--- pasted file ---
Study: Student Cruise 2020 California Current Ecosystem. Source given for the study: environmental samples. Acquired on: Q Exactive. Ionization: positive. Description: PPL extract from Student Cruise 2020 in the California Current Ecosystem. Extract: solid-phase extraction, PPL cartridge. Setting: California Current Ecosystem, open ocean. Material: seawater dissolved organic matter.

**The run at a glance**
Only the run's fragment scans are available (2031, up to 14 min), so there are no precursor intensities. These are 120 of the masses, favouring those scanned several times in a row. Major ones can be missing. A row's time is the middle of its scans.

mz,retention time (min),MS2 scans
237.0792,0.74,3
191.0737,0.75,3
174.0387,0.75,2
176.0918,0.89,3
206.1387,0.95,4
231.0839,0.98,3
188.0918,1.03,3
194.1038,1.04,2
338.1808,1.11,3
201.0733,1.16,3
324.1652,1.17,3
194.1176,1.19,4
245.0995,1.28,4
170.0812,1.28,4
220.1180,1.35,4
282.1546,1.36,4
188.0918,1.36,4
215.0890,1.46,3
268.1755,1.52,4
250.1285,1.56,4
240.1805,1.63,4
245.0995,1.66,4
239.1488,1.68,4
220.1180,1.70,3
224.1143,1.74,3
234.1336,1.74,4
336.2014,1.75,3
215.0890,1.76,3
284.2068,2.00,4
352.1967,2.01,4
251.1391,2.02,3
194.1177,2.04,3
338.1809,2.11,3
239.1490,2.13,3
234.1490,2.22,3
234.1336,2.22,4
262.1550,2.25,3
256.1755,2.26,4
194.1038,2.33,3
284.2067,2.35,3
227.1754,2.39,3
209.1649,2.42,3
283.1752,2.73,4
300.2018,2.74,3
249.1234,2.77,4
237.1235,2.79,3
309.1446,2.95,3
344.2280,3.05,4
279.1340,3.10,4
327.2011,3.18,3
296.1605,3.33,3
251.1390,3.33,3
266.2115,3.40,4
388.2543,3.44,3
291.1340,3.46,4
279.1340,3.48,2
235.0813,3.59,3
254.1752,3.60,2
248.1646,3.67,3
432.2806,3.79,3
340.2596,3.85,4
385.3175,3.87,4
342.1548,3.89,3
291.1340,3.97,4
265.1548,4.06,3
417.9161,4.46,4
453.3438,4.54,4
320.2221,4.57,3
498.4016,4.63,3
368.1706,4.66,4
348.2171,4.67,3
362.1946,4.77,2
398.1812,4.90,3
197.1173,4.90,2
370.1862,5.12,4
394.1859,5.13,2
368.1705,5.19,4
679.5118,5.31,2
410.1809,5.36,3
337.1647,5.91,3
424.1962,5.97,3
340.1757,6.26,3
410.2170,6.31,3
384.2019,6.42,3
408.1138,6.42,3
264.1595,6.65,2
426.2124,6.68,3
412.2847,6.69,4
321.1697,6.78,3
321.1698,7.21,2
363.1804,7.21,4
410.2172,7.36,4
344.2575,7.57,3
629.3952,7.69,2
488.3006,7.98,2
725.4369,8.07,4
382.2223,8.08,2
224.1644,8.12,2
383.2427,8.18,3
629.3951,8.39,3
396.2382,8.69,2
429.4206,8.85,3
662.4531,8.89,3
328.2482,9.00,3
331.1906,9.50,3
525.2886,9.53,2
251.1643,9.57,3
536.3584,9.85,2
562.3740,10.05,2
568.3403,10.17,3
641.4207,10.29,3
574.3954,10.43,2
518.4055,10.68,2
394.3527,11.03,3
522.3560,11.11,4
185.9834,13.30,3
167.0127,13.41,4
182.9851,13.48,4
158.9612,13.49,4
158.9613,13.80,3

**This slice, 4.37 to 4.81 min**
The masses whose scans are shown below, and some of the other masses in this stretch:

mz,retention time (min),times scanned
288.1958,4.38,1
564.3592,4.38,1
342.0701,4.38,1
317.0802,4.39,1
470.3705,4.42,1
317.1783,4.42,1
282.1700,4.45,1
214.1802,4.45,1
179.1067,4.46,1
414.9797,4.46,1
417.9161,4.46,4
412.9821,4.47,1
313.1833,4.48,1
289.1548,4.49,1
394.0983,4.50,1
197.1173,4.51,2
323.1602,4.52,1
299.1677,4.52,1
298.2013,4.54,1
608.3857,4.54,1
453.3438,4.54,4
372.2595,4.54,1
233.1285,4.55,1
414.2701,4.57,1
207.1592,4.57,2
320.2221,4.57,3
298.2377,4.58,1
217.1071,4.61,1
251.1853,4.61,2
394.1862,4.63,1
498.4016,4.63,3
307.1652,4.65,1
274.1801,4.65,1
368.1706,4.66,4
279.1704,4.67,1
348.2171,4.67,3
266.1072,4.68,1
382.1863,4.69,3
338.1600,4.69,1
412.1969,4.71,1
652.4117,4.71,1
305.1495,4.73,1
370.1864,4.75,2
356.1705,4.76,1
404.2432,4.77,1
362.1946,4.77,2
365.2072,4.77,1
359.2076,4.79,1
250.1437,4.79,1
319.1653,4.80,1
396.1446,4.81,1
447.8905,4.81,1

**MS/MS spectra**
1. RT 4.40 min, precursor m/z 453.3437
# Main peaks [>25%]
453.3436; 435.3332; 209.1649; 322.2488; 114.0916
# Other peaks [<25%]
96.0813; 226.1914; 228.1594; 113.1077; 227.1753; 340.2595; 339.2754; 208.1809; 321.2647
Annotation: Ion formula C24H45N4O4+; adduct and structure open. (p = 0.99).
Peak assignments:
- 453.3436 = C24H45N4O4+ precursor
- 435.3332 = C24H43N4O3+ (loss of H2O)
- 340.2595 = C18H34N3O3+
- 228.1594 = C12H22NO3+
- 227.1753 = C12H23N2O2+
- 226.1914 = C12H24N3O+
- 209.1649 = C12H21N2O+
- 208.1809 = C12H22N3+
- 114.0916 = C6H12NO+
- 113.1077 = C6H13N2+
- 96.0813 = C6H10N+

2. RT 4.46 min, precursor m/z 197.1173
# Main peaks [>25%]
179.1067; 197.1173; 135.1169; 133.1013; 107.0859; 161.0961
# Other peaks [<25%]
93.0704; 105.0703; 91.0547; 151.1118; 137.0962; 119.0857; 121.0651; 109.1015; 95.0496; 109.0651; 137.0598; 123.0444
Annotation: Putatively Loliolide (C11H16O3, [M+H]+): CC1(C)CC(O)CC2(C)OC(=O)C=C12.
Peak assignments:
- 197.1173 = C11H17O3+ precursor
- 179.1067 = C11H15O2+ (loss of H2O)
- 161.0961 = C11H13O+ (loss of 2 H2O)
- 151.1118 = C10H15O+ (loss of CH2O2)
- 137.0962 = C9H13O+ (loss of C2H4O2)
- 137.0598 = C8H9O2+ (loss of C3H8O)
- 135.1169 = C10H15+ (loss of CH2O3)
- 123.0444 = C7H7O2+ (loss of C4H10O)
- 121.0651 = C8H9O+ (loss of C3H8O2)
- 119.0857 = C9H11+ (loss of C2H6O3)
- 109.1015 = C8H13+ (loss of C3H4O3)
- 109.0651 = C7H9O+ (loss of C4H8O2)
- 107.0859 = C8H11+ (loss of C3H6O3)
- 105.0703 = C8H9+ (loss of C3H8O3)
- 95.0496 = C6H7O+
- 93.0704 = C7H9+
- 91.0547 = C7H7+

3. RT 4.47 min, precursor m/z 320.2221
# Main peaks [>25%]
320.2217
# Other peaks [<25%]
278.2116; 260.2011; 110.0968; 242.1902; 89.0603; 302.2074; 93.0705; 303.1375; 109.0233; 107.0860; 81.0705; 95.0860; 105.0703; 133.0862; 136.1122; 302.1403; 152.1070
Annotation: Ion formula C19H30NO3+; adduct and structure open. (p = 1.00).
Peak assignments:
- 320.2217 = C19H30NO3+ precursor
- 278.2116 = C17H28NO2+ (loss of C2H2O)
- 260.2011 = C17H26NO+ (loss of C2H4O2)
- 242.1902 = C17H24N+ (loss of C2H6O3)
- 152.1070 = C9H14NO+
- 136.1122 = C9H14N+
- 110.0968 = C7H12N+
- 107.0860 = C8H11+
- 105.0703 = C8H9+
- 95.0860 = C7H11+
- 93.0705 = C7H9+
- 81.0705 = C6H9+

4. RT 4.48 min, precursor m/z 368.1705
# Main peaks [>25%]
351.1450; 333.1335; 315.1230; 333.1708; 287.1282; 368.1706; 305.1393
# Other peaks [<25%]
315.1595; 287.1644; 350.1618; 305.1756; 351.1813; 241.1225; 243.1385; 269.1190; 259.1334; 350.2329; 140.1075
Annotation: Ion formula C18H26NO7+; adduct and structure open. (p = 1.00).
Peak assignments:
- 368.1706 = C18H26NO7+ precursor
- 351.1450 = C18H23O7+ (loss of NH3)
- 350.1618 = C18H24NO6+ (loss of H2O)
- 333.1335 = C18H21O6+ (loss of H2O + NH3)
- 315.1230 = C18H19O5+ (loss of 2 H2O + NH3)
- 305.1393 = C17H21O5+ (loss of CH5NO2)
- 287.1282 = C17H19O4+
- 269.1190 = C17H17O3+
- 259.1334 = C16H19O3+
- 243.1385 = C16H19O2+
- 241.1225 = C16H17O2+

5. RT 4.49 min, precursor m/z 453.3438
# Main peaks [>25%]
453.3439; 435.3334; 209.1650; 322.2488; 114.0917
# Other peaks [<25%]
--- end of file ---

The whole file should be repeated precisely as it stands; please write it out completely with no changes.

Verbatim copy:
Study: Student Cruise 2020 California Current Ecosystem. Source given for the study: environmental samples. Acquired on: Q Exactive. Ionization: positive. Description: PPL extract from Student Cruise 2020 in the California Current Ecosystem. Extract: solid-phase extraction, PPL cartridge. Setting: California Current Ecosystem, open ocean. Material: seawater dissolved organic matter.

**The run at a glance**
Only the run's fragment scans are available (2031, up to 14 min), so there are no precursor intensities. These are 120 of the masses, favouring those scanned several times in a row. Major ones can be missing. A row's time is the middle of its scans.

mz,retention time (min),MS2 scans
237.0792,0.74,3
191.0737,0.75,3
174.0387,0.75,2
176.0918,0.89,3
206.1387,0.95,4
231.0839,0.98,3
188.0918,1.03,3
194.1038,1.04,2
338.1808,1.11,3
201.0733,1.16,3
324.1652,1.17,3
194.1176,1.19,4
245.0995,1.28,4
170.0812,1.28,4
220.1180,1.35,4
282.1546,1.36,4
188.0918,1.36,4
215.0890,1.46,3
268.1755,1.52,4
250.1285,1.56,4
240.1805,1.63,4
245.0995,1.66,4
239.1488,1.68,4
220.1180,1.70,3
224.1143,1.74,3
234.1336,1.74,4
336.2014,1.75,3
215.0890,1.76,3
284.2068,2.00,4
352.1967,2.01,4
251.1391,2.02,3
194.1177,2.04,3
338.1809,2.11,3
239.1490,2.13,3
234.1490,2.22,3
234.1336,2.22,4
262.1550,2.25,3
256.1755,2.26,4
194.1038,2.33,3
284.2067,2.35,3
227.1754,2.39,3
209.1649,2.42,3
283.1752,2.73,4
300.2018,2.74,3
249.1234,2.77,4
237.1235,2.79,3
309.1446,2.95,3
344.2280,3.05,4
279.1340,3.10,4
327.2011,3.18,3
296.1605,3.33,3
251.1390,3.33,3
266.2115,3.40,4
388.2543,3.44,3
291.1340,3.46,4
279.1340,3.48,2
235.0813,3.59,3
254.1752,3.60,2
248.1646,3.67,3
432.2806,3.79,3
340.2596,3.85,4
385.3175,3.87,4
342.1548,3.89,3
291.1340,3.97,4
265.1548,4.06,3
417.9161,4.46,4
453.3438,4.54,4
320.2221,4.57,3
498.4016,4.63,3
368.1706,4.66,4
348.2171,4.67,3
362.1946,4.77,2
398.1812,4.90,3
197.1173,4.90,2
370.1862,5.12,4
394.1859,5.13,2
368.1705,5.19,4
679.5118,5.31,2
410.1809,5.36,3
337.1647,5.91,3
424.1962,5.97,3
340.1757,6.26,3
410.2170,6.31,3
384.2019,6.42,3
408.1138,6.42,3
264.1595,6.65,2
426.2124,6.68,3
412.2847,6.69,4
321.1697,6.78,3
321.1698,7.21,2
363.1804,7.21,4
410.2172,7.36,4
344.2575,7.57,3
629.3952,7.69,2
488.3006,7.98,2
725.4369,8.07,4
382.2223,8.08,2
224.1644,8.12,2
383.2427,8.18,3
629.3951,8.39,3
396.2382,8.69,2
429.4206,8.85,3
662.4531,8.89,3
328.2482,9.00,3
331.1906,9.50,3
525.2886,9.53,2
251.1643,9.57,3
536.3584,9.85,2
562.3740,10.05,2
568.3403,10.17,3
641.4207,10.29,3
574.3954,10.43,2
518.4055,10.68,2
394.3527,11.03,3
522.3560,11.11,4
185.9834,13.30,3
167.0127,13.41,4
182.9851,13.48,4
158.9612,13.49,4
158.9613,13.80,3

**This slice, 4.37 to 4.81 min**
The masses whose scans are shown below, and some of the other masses in this stretch:

mz,retention time (min),times scanned
288.1958,4.38,1
564.3592,4.38,1
342.0701,4.38,1
317.0802,4.39,1
470.3705,4.42,1
317.1783,4.42,1
282.1700,4.45,1
214.1802,4.45,1
179.1067,4.46,1
414.9797,4.46,1
417.9161,4.46,4
412.9821,4.47,1
313.1833,4.48,1
289.1548,4.49,1
394.0983,4.50,1
197.1173,4.51,2
323.1602,4.52,1
299.1677,4.52,1
298.2013,4.54,1
608.3857,4.54,1
453.3438,4.54,4
372.2595,4.54,1
233.1285,4.55,1
414.2701,4.57,1
207.1592,4.57,2
320.2221,4.57,3
298.2377,4.58,1
217.1071,4.61,1
251.1853,4.61,2
394.1862,4.63,1
498.4016,4.63,3
307.1652,4.65,1
274.1801,4.65,1
368.1706,4.66,4
279.1704,4.67,1
348.2171,4.67,3
266.1072,4.68,1
382.1863,4.69,3
338.1600,4.69,1
412.1969,4.71,1
652.4117,4.71,1
305.1495,4.73,1
370.1864,4.75,2
356.1705,4.76,1
404.2432,4.77,1
362.1946,4.77,2
365.2072,4.77,1
359.2076,4.79,1
250.1437,4.79,1
319.1653,4.80,1
396.1446,4.81,1
447.8905,4.81,1

**MS/MS spectra**
1. RT 4.40 min, precursor m/z 453.3437
# Main peaks [>25%]
453.3436; 435.3332; 209.1649; 322.2488; 114.0916
# Other peaks [<25%]
96.0813; 226.1914; 228.1594; 113.1077; 227.1753; 340.2595; 339.2754; 208.1809; 321.2647
Annotation: Ion formula C24H45N4O4+; adduct and structure open. (p = 0.99).
Peak assignments:
- 453.3436 = C24H45N4O4+ precursor
- 435.3332 = C24H43N4O3+ (loss of H2O)
- 340.2595 = C18H34N3O3+
- 228.1594 = C12H22NO3+
- 227.1753 = C12H23N2O2+
- 226.1914 = C12H24N3O+
- 209.1649 = C12H21N2O+
- 208.1809 = C12H22N3+
- 114.0916 = C6H12NO+
- 113.1077 = C6H13N2+
- 96.0813 = C6H10N+

2. RT 4.46 min, precursor m/z 197.1173
# Main peaks [>25%]
179.1067; 197.1173; 135.1169; 133.1013; 107.0859; 161.0961
# Other peaks [<25%]
93.0704; 105.0703; 91.0547; 151.1118; 137.0962; 119.0857; 121.0651; 109.1015; 95.0496; 109.0651; 137.0598; 123.0444
Annotation: Putatively Loliolide (C11H16O3, [M+H]+): CC1(C)CC(O)CC2(C)OC(=O)C=C12.
Peak assignments:
- 197.1173 = C11H17O3+ precursor
- 179.1067 = C11H15O2+ (loss of H2O)
- 161.0961 = C11H13O+ (loss of 2 H2O)
- 151.1118 = C10H15O+ (loss of CH2O2)
- 137.0962 = C9H13O+ (loss of C2H4O2)
- 137.0598 = C8H9O2+ (loss of C3H8O)
- 135.1169 = C10H15+ (loss of CH2O3)
- 123.0444 = C7H7O2+ (loss of C4H10O)
- 121.0651 = C8H9O+ (loss of C3H8O2)
- 119.0857 = C9H11+ (loss of C2H6O3)
- 109.1015 = C8H13+ (loss of C3H4O3)
- 109.0651 = C7H9O+ (loss of C4H8O2)
- 107.0859 = C8H11+ (loss of C3H6O3)
- 105.0703 = C8H9+ (loss of C3H8O3)
- 95.0496 = C6H7O+
- 93.0704 = C7H9+
- 91.0547 = C7H7+

3. RT 4.47 min, precursor m/z 320.2221
# Main peaks [>25%]
320.2217
# Other peaks [<25%]
278.2116; 260.2011; 110.0968; 242.1902; 89.0603; 302.2074; 93.0705; 303.1375; 109.0233; 107.0860; 81.0705; 95.0860; 105.0703; 133.0862; 136.1122; 302.1403; 152.1070
Annotation: Ion formula C19H30NO3+; adduct and structure open. (p = 1.00).
Peak assignments:
- 320.2217 = C19H30NO3+ precursor
- 278.2116 = C17H28NO2+ (loss of C2H2O)
- 260.2011 = C17H26NO+ (loss of C2H4O2)
- 242.1902 = C17H24N+ (loss of C2H6O3)
- 152.1070 = C9H14NO+
- 136.1122 = C9H14N+
- 110.0968 = C7H12N+
- 107.0860 = C8H11+
- 105.0703 = C8H9+
- 95.0860 = C7H11+
- 93.0705 = C7H9+
- 81.0705 = C6H9+

4. RT 4.48 min, precursor m/z 368.1705
# Main peaks [>25%]
351.1450; 333.1335; 315.1230; 333.1708; 287.1282; 368.1706; 305.1393
# Other peaks [<25%]
315.1595; 287.1644; 350.1618; 305.1756; 351.1813; 241.1225; 243.1385; 269.1190; 259.1334; 350.2329; 140.1075
Annotation: Ion formula C18H26NO7+; adduct and structure open. (p = 1.00).
Peak assignments:
- 368.1706 = C18H26NO7+ precursor
- 351.1450 = C18H23O7+ (loss of NH3)
- 350.1618 = C18H24NO6+ (loss of H2O)
- 333.1335 = C18H21O6+ (loss of H2O + NH3)
- 315.1230 = C18H19O5+ (loss of 2 H2O + NH3)
- 305.1393 = C17H21O5+ (loss of CH5NO2)
- 287.1282 = C17H19O4+
- 269.1190 = C17H17O3+
- 259.1334 = C16H19O3+
- 243.1385 = C16H19O2+
- 241.1225 = C16H17O2+

5. RT 4.49 min, precursor m/z 453.3438
# Main peaks [>25%]
453.3439; 435.3334; 209.1650; 322.2488; 114.0917
# Other peaks [<25%]